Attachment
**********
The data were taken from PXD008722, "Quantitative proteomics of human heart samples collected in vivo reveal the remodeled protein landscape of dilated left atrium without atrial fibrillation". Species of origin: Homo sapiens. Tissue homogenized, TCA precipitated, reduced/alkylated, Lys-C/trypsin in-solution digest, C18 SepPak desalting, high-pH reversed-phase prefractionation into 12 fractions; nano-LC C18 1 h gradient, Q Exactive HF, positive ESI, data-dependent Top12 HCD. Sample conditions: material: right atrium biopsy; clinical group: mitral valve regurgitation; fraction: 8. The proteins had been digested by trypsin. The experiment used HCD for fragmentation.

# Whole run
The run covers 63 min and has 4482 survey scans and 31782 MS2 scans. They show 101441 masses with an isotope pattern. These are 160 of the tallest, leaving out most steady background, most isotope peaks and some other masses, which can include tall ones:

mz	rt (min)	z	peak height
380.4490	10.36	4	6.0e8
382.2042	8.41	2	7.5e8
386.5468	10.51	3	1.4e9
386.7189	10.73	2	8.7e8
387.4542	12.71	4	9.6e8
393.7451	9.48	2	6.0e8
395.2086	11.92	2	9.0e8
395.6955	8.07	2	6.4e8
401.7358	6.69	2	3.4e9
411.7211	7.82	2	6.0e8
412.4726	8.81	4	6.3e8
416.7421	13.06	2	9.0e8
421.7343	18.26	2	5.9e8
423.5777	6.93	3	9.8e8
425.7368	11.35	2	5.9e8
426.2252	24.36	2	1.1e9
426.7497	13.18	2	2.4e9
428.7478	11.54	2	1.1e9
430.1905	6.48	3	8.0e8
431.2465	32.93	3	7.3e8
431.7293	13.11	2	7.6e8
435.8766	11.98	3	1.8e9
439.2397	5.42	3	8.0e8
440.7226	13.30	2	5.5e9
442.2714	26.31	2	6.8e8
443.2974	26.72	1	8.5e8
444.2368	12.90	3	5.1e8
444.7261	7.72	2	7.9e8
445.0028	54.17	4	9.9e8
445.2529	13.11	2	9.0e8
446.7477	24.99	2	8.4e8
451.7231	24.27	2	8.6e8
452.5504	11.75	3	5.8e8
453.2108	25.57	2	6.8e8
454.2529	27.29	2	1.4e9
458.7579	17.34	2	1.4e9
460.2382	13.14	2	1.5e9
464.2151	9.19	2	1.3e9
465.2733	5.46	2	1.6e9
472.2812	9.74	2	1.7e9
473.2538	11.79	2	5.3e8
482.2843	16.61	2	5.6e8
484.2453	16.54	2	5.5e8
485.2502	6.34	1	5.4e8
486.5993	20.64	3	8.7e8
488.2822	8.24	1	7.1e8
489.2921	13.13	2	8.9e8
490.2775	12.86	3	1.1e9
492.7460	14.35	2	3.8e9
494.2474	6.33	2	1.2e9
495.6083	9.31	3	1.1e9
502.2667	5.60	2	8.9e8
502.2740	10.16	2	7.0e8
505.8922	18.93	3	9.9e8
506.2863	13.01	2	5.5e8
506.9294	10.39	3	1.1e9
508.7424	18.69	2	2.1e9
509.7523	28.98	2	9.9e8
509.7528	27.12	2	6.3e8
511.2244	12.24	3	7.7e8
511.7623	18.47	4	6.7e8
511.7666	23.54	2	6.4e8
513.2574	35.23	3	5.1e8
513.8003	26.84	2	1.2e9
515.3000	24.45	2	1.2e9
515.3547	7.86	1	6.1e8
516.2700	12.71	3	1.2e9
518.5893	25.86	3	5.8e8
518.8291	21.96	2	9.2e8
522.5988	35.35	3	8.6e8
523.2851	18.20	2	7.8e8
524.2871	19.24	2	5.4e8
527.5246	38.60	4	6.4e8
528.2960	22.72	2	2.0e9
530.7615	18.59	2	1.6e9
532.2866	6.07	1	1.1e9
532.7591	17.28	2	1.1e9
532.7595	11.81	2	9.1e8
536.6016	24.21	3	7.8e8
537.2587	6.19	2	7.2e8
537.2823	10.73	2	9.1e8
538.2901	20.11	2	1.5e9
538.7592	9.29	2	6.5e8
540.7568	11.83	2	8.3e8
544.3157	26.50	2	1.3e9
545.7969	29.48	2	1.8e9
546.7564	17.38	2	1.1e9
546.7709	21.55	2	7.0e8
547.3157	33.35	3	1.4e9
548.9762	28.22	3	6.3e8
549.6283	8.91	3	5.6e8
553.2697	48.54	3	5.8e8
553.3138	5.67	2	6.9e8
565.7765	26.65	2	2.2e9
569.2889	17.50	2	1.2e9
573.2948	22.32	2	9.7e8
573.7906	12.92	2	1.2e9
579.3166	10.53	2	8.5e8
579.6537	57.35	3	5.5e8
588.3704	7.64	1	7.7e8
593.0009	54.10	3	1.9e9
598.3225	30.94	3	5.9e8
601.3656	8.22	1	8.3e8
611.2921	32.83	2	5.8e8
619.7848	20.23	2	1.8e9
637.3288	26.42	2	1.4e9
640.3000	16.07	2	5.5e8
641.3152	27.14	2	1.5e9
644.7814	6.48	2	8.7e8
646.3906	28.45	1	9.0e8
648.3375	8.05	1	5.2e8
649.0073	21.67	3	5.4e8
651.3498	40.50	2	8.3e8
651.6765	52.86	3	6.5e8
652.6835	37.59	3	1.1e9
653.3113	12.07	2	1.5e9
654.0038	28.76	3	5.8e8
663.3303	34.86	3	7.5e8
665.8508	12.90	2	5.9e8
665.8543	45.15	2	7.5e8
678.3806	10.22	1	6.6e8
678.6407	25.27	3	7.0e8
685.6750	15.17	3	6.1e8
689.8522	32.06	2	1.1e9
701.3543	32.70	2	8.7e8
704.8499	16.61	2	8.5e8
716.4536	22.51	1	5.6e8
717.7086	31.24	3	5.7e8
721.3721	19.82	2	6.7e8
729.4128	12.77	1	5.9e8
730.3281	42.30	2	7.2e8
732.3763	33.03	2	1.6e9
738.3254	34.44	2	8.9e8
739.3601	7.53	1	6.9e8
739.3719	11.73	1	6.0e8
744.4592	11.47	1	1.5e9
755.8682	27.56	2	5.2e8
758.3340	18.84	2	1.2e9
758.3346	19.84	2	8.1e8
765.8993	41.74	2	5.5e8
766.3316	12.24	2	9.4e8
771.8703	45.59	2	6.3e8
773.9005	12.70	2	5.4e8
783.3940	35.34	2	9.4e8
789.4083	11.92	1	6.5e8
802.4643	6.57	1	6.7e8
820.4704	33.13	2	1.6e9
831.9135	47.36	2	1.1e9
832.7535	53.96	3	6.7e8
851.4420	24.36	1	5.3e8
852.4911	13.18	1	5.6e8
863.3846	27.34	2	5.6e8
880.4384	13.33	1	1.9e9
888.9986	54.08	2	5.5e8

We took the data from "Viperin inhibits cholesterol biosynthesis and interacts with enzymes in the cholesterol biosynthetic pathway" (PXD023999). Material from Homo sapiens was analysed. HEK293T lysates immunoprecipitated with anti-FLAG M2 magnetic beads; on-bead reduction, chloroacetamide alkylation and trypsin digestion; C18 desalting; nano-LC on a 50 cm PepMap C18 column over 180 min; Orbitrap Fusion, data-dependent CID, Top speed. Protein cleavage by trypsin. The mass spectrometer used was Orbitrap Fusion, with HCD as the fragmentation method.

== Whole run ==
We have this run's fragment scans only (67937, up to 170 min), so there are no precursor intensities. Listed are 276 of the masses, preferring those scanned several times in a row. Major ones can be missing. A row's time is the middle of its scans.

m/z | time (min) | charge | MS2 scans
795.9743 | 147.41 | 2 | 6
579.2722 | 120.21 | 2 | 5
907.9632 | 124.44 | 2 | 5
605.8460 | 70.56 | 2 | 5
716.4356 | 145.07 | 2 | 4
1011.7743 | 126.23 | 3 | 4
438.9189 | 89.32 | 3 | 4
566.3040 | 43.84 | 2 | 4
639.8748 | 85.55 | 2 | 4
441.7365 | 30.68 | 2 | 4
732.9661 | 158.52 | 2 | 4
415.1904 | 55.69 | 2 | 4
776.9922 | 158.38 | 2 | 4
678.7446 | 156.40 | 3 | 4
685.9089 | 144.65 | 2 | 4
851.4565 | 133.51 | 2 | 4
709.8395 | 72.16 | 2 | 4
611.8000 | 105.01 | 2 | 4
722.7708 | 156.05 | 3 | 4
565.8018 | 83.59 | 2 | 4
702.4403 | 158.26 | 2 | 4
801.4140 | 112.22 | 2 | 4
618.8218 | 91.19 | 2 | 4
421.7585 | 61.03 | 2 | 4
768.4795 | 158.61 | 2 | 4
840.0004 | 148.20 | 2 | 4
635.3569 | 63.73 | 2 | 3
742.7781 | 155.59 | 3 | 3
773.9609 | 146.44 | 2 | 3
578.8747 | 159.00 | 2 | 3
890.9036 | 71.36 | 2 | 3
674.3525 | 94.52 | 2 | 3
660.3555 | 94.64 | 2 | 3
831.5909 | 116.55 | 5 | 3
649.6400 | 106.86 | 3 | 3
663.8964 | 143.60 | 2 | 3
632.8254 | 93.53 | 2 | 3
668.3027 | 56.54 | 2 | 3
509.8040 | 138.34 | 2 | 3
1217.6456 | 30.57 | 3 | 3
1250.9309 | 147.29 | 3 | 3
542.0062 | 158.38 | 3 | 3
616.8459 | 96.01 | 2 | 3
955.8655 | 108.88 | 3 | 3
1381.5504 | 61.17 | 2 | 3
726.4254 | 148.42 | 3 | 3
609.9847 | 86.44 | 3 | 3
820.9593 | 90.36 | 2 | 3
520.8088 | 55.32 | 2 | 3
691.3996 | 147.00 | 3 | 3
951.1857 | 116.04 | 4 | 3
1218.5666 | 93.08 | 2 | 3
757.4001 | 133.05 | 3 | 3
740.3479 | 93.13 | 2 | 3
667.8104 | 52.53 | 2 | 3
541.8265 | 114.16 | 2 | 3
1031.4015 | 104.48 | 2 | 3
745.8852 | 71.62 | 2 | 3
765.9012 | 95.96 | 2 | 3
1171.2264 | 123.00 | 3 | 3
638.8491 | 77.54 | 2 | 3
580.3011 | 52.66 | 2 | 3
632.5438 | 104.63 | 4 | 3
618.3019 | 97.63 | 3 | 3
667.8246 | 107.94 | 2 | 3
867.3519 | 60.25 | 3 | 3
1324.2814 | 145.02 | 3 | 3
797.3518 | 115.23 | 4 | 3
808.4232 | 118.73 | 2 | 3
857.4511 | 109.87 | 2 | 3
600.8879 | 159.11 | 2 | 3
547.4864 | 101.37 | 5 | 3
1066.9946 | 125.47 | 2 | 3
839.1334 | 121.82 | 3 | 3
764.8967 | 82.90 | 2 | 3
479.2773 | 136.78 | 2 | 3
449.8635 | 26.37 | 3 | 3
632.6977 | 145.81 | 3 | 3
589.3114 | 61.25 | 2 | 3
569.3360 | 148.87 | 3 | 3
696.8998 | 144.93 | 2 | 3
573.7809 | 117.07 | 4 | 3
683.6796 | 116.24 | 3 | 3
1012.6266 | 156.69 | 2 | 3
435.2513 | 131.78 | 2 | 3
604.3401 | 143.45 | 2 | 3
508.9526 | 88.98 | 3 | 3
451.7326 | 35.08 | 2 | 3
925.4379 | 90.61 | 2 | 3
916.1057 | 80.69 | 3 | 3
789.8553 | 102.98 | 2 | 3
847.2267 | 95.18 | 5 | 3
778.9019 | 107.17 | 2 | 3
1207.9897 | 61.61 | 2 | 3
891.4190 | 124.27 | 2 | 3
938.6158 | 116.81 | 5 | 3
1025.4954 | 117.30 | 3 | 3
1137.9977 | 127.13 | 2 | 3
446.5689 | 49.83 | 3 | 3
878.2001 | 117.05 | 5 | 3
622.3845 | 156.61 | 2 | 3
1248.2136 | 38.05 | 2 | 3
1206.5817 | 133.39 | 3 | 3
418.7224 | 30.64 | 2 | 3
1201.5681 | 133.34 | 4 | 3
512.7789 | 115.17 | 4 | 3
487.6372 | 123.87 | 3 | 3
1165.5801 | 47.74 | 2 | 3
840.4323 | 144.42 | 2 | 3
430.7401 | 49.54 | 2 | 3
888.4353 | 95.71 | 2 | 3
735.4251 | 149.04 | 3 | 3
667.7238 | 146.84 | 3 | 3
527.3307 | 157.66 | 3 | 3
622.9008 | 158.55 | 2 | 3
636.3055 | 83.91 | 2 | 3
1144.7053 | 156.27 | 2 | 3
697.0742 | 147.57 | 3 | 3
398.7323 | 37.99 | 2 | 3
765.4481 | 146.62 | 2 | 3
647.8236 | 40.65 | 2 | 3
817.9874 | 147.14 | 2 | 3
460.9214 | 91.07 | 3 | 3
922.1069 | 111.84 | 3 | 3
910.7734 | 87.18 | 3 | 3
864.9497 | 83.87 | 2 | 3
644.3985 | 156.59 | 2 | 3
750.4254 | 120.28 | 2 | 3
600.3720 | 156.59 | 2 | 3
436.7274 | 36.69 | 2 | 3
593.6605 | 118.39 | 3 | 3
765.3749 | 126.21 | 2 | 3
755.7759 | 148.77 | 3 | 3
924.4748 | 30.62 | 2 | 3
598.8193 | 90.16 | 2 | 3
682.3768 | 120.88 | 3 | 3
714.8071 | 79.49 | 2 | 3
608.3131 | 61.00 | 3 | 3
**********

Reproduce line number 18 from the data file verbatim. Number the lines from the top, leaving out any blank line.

423.5777	6.93	3	9.8e8